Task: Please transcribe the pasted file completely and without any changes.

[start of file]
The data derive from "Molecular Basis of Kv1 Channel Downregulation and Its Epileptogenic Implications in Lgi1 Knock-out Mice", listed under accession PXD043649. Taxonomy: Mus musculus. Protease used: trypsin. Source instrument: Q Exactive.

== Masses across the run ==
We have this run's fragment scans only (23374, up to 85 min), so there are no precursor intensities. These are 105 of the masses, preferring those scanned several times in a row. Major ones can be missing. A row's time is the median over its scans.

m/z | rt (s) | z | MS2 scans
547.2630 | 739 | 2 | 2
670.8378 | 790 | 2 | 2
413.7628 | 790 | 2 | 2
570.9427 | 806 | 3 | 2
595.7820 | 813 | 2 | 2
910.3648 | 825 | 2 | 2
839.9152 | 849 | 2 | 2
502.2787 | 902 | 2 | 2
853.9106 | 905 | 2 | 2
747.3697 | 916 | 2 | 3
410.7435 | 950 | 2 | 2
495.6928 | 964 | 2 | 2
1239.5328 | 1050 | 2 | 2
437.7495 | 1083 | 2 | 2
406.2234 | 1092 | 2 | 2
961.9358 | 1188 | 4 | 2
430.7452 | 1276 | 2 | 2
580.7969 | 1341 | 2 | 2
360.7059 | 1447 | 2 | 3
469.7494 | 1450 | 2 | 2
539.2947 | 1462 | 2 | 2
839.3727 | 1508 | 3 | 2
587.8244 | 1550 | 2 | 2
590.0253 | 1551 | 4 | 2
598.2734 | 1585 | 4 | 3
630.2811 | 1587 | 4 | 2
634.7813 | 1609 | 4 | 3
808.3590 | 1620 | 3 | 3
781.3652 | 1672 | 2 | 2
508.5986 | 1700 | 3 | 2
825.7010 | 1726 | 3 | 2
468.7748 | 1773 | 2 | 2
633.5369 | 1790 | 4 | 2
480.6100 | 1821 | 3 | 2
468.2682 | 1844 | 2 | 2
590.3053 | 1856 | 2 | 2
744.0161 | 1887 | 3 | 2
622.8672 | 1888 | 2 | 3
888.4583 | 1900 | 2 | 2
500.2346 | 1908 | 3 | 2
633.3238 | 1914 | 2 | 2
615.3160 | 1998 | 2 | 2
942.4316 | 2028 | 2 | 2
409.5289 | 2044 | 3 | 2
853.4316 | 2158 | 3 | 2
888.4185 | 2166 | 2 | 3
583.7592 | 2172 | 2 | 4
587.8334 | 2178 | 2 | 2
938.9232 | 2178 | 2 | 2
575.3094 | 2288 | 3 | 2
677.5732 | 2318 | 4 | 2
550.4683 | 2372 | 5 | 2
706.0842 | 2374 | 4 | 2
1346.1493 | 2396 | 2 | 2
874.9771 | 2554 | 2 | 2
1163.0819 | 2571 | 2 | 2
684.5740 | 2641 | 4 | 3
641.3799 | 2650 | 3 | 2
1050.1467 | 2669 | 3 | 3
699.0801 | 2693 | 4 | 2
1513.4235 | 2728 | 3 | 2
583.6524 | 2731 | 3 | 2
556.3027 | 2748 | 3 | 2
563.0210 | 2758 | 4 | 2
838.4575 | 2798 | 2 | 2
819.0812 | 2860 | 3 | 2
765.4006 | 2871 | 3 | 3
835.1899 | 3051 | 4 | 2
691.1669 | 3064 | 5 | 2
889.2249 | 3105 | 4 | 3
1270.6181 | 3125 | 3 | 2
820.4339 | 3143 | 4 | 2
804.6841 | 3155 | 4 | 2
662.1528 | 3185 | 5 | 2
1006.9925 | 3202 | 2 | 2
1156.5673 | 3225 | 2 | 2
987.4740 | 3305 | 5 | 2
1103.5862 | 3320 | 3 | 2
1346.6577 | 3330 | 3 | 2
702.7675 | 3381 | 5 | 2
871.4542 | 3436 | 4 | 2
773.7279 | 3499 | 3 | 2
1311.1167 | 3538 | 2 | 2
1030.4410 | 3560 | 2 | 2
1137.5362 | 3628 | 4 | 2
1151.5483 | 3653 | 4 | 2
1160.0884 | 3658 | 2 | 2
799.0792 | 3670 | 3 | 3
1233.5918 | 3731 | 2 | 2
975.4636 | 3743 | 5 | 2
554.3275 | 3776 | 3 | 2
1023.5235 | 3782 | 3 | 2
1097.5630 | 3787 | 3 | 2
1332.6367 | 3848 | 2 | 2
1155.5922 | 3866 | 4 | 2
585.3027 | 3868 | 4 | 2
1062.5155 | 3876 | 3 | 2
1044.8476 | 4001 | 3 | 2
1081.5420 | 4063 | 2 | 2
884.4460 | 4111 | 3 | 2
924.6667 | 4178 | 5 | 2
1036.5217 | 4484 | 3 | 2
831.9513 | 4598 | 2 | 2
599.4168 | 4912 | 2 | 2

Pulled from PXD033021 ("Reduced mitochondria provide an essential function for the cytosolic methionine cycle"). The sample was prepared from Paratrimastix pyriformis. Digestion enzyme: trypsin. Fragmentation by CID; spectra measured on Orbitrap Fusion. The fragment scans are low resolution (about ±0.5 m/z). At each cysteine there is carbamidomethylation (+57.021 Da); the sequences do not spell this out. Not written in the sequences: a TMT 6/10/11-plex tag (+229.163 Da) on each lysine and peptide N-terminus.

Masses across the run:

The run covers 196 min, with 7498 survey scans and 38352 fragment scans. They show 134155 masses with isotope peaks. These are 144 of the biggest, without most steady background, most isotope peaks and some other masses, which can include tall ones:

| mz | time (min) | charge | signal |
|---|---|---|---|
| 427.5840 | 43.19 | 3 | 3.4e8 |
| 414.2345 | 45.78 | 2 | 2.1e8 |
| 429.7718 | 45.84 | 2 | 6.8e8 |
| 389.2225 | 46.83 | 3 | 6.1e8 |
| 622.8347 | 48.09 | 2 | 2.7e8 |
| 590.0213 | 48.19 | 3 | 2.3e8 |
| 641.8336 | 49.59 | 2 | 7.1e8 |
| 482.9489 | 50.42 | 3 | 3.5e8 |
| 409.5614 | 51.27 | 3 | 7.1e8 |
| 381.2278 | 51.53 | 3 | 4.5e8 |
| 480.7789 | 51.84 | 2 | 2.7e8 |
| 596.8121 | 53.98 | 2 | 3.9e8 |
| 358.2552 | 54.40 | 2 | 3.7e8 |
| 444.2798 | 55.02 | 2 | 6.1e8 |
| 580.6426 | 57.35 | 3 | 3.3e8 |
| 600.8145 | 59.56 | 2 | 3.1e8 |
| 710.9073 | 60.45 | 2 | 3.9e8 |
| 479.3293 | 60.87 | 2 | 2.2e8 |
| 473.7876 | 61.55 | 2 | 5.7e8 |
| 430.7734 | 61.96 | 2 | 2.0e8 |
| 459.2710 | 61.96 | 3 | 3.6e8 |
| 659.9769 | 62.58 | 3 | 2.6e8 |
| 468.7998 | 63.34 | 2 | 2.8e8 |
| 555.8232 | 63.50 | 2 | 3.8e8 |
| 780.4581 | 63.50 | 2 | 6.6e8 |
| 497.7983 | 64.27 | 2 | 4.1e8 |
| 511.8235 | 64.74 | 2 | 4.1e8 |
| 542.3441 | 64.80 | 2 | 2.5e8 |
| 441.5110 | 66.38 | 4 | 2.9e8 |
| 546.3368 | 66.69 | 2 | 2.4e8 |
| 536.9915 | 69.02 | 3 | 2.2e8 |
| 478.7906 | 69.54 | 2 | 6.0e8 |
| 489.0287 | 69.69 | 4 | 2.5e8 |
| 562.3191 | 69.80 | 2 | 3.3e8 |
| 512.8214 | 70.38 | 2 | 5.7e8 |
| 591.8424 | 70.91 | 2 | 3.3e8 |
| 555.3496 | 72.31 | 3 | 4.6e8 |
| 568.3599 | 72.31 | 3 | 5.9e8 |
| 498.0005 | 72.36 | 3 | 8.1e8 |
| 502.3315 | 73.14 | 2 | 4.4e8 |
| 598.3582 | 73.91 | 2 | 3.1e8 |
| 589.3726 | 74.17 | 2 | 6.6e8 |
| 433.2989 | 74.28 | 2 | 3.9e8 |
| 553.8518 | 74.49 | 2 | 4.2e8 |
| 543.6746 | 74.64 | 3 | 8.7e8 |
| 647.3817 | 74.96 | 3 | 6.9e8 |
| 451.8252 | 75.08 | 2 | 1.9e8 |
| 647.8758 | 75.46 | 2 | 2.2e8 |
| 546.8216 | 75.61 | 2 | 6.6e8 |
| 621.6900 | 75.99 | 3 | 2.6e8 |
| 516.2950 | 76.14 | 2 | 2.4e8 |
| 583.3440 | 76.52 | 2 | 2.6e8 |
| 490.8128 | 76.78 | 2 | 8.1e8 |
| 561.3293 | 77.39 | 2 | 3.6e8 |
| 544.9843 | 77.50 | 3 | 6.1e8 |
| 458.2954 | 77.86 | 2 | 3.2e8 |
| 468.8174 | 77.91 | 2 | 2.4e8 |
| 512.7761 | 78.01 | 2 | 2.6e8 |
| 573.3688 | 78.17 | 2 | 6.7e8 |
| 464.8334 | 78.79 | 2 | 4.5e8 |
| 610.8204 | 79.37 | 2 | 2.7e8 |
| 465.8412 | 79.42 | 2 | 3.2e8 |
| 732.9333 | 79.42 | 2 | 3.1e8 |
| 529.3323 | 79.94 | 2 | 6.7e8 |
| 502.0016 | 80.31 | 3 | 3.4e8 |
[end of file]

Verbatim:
The data derive from "Molecular Basis of Kv1 Channel Downregulation and Its Epileptogenic Implications in Lgi1 Knock-out Mice", listed under accession PXD043649. Taxonomy: Mus musculus. Protease used: trypsin. Source instrument: Q Exactive.

== Masses across the run ==
We have this run's fragment scans only (23374, up to 85 min), so there are no precursor intensities. These are 105 of the masses, preferring those scanned several times in a row. Major ones can be missing. A row's time is the median over its scans.

m/z | rt (s) | z | MS2 scans
547.2630 | 739 | 2 | 2
670.8378 | 790 | 2 | 2
413.7628 | 790 | 2 | 2
570.9427 | 806 | 3 | 2
595.7820 | 813 | 2 | 2
910.3648 | 825 | 2 | 2
839.9152 | 849 | 2 | 2
502.2787 | 902 | 2 | 2
853.9106 | 905 | 2 | 2
747.3697 | 916 | 2 | 3
410.7435 | 950 | 2 | 2
495.6928 | 964 | 2 | 2
1239.5328 | 1050 | 2 | 2
437.7495 | 1083 | 2 | 2
406.2234 | 1092 | 2 | 2
961.9358 | 1188 | 4 | 2
430.7452 | 1276 | 2 | 2
580.7969 | 1341 | 2 | 2
360.7059 | 1447 | 2 | 3
469.7494 | 1450 | 2 | 2
539.2947 | 1462 | 2 | 2
839.3727 | 1508 | 3 | 2
587.8244 | 1550 | 2 | 2
590.0253 | 1551 | 4 | 2
598.2734 | 1585 | 4 | 3
630.2811 | 1587 | 4 | 2
634.7813 | 1609 | 4 | 3
808.3590 | 1620 | 3 | 3
781.3652 | 1672 | 2 | 2
508.5986 | 1700 | 3 | 2
825.7010 | 1726 | 3 | 2
468.7748 | 1773 | 2 | 2
633.5369 | 1790 | 4 | 2
480.6100 | 1821 | 3 | 2
468.2682 | 1844 | 2 | 2
590.3053 | 1856 | 2 | 2
744.0161 | 1887 | 3 | 2
622.8672 | 1888 | 2 | 3
888.4583 | 1900 | 2 | 2
500.2346 | 1908 | 3 | 2
633.3238 | 1914 | 2 | 2
615.3160 | 1998 | 2 | 2
942.4316 | 2028 | 2 | 2
409.5289 | 2044 | 3 | 2
853.4316 | 2158 | 3 | 2
888.4185 | 2166 | 2 | 3
583.7592 | 2172 | 2 | 4
587.8334 | 2178 | 2 | 2
938.9232 | 2178 | 2 | 2
575.3094 | 2288 | 3 | 2
677.5732 | 2318 | 4 | 2
550.4683 | 2372 | 5 | 2
706.0842 | 2374 | 4 | 2
1346.1493 | 2396 | 2 | 2
874.9771 | 2554 | 2 | 2
1163.0819 | 2571 | 2 | 2
684.5740 | 2641 | 4 | 3
641.3799 | 2650 | 3 | 2
1050.1467 | 2669 | 3 | 3
699.0801 | 2693 | 4 | 2
1513.4235 | 2728 | 3 | 2
583.6524 | 2731 | 3 | 2
556.3027 | 2748 | 3 | 2
563.0210 | 2758 | 4 | 2
838.4575 | 2798 | 2 | 2
819.0812 | 2860 | 3 | 2
765.4006 | 2871 | 3 | 3
835.1899 | 3051 | 4 | 2
691.1669 | 3064 | 5 | 2
889.2249 | 3105 | 4 | 3
1270.6181 | 3125 | 3 | 2
820.4339 | 3143 | 4 | 2
804.6841 | 3155 | 4 | 2
662.1528 | 3185 | 5 | 2
1006.9925 | 3202 | 2 | 2
1156.5673 | 3225 | 2 | 2
987.4740 | 3305 | 5 | 2
1103.5862 | 3320 | 3 | 2
1346.6577 | 3330 | 3 | 2
702.7675 | 3381 | 5 | 2
871.4542 | 3436 | 4 | 2
773.7279 | 3499 | 3 | 2
1311.1167 | 3538 | 2 | 2
1030.4410 | 3560 | 2 | 2
1137.5362 | 3628 | 4 | 2
1151.5483 | 3653 | 4 | 2
1160.0884 | 3658 | 2 | 2
799.0792 | 3670 | 3 | 3
1233.5918 | 3731 | 2 | 2
975.4636 | 3743 | 5 | 2
554.3275 | 3776 | 3 | 2
1023.5235 | 3782 | 3 | 2
1097.5630 | 3787 | 3 | 2
1332.6367 | 3848 | 2 | 2
1155.5922 | 3866 | 4 | 2
585.3027 | 3868 | 4 | 2
1062.5155 | 3876 | 3 | 2
1044.8476 | 4001 | 3 | 2
1081.5420 | 4063 | 2 | 2
884.4460 | 4111 | 3 | 2
924.6667 | 4178 | 5 | 2
1036.5217 | 4484 | 3 | 2
831.9513 | 4598 | 2 | 2
599.4168 | 4912 | 2 | 2

Pulled from PXD033021 ("Reduced mitochondria provide an essential function for the cytosolic methionine cycle"). The sample was prepared from Paratrimastix pyriformis. Digestion enzyme: trypsin. Fragmentation by CID; spectra measured on Orbitrap Fusion. The fragment scans are low resolution (about ±0.5 m/z). At each cysteine there is carbamidomethylation (+57.021 Da); the sequences do not spell this out. Not written in the sequences: a TMT 6/10/11-plex tag (+229.163 Da) on each lysine and peptide N-terminus.

Masses across the run:

The run covers 196 min, with 7498 survey scans and 38352 fragment scans. They show 134155 masses with isotope peaks. These are 144 of the biggest, without most steady background, most isotope peaks and some other masses, which can include tall ones:

| mz | time (min) | charge | signal |
|---|---|---|---|
| 427.5840 | 43.19 | 3 | 3.4e8 |
| 414.2345 | 45.78 | 2 | 2.1e8 |
| 429.7718 | 45.84 | 2 | 6.8e8 |
| 389.2225 | 46.83 | 3 | 6.1e8 |
| 622.8347 | 48.09 | 2 | 2.7e8 |
| 590.0213 | 48.19 | 3 | 2.3e8 |
| 641.8336 | 49.59 | 2 | 7.1e8 |
| 482.9489 | 50.42 | 3 | 3.5e8 |
| 409.5614 | 51.27 | 3 | 7.1e8 |
| 381.2278 | 51.53 | 3 | 4.5e8 |
| 480.7789 | 51.84 | 2 | 2.7e8 |
| 596.8121 | 53.98 | 2 | 3.9e8 |
| 358.2552 | 54.40 | 2 | 3.7e8 |
| 444.2798 | 55.02 | 2 | 6.1e8 |
| 580.6426 | 57.35 | 3 | 3.3e8 |
| 600.8145 | 59.56 | 2 | 3.1e8 |
| 710.9073 | 60.45 | 2 | 3.9e8 |
| 479.3293 | 60.87 | 2 | 2.2e8 |
| 473.7876 | 61.55 | 2 | 5.7e8 |
| 430.7734 | 61.96 | 2 | 2.0e8 |
| 459.2710 | 61.96 | 3 | 3.6e8 |
| 659.9769 | 62.58 | 3 | 2.6e8 |
| 468.7998 | 63.34 | 2 | 2.8e8 |
| 555.8232 | 63.50 | 2 | 3.8e8 |
| 780.4581 | 63.50 | 2 | 6.6e8 |
| 497.7983 | 64.27 | 2 | 4.1e8 |
| 511.8235 | 64.74 | 2 | 4.1e8 |
| 542.3441 | 64.80 | 2 | 2.5e8 |
| 441.5110 | 66.38 | 4 | 2.9e8 |
| 546.3368 | 66.69 | 2 | 2.4e8 |
| 536.9915 | 69.02 | 3 | 2.2e8 |
| 478.7906 | 69.54 | 2 | 6.0e8 |
| 489.0287 | 69.69 | 4 | 2.5e8 |
| 562.3191 | 69.80 | 2 | 3.3e8 |
| 512.8214 | 70.38 | 2 | 5.7e8 |
| 591.8424 | 70.91 | 2 | 3.3e8 |
| 555.3496 | 72.31 | 3 | 4.6e8 |
| 568.3599 | 72.31 | 3 | 5.9e8 |
| 498.0005 | 72.36 | 3 | 8.1e8 |
| 502.3315 | 73.14 | 2 | 4.4e8 |
| 598.3582 | 73.91 | 2 | 3.1e8 |
| 589.3726 | 74.17 | 2 | 6.6e8 |
| 433.2989 | 74.28 | 2 | 3.9e8 |
| 553.8518 | 74.49 | 2 | 4.2e8 |
| 543.6746 | 74.64 | 3 | 8.7e8 |
| 647.3817 | 74.96 | 3 | 6.9e8 |
| 451.8252 | 75.08 | 2 | 1.9e8 |
| 647.8758 | 75.46 | 2 | 2.2e8 |
| 546.8216 | 75.61 | 2 | 6.6e8 |
| 621.6900 | 75.99 | 3 | 2.6e8 |
| 516.2950 | 76.14 | 2 | 2.4e8 |
| 583.3440 | 76.52 | 2 | 2.6e8 |
| 490.8128 | 76.78 | 2 | 8.1e8 |
| 561.3293 | 77.39 | 2 | 3.6e8 |
| 544.9843 | 77.50 | 3 | 6.1e8 |
| 458.2954 | 77.86 | 2 | 3.2e8 |
| 468.8174 | 77.91 | 2 | 2.4e8 |
| 512.7761 | 78.01 | 2 | 2.6e8 |
| 573.3688 | 78.17 | 2 | 6.7e8 |
| 464.8334 | 78.79 | 2 | 4.5e8 |
| 610.8204 | 79.37 | 2 | 2.7e8 |
| 465.8412 | 79.42 | 2 | 3.2e8 |
| 732.9333 | 79.42 | 2 | 3.1e8 |
| 529.3323 | 79.94 | 2 | 6.7e8 |
| 502.0016 | 80.31 | 3 | 3.4e8 |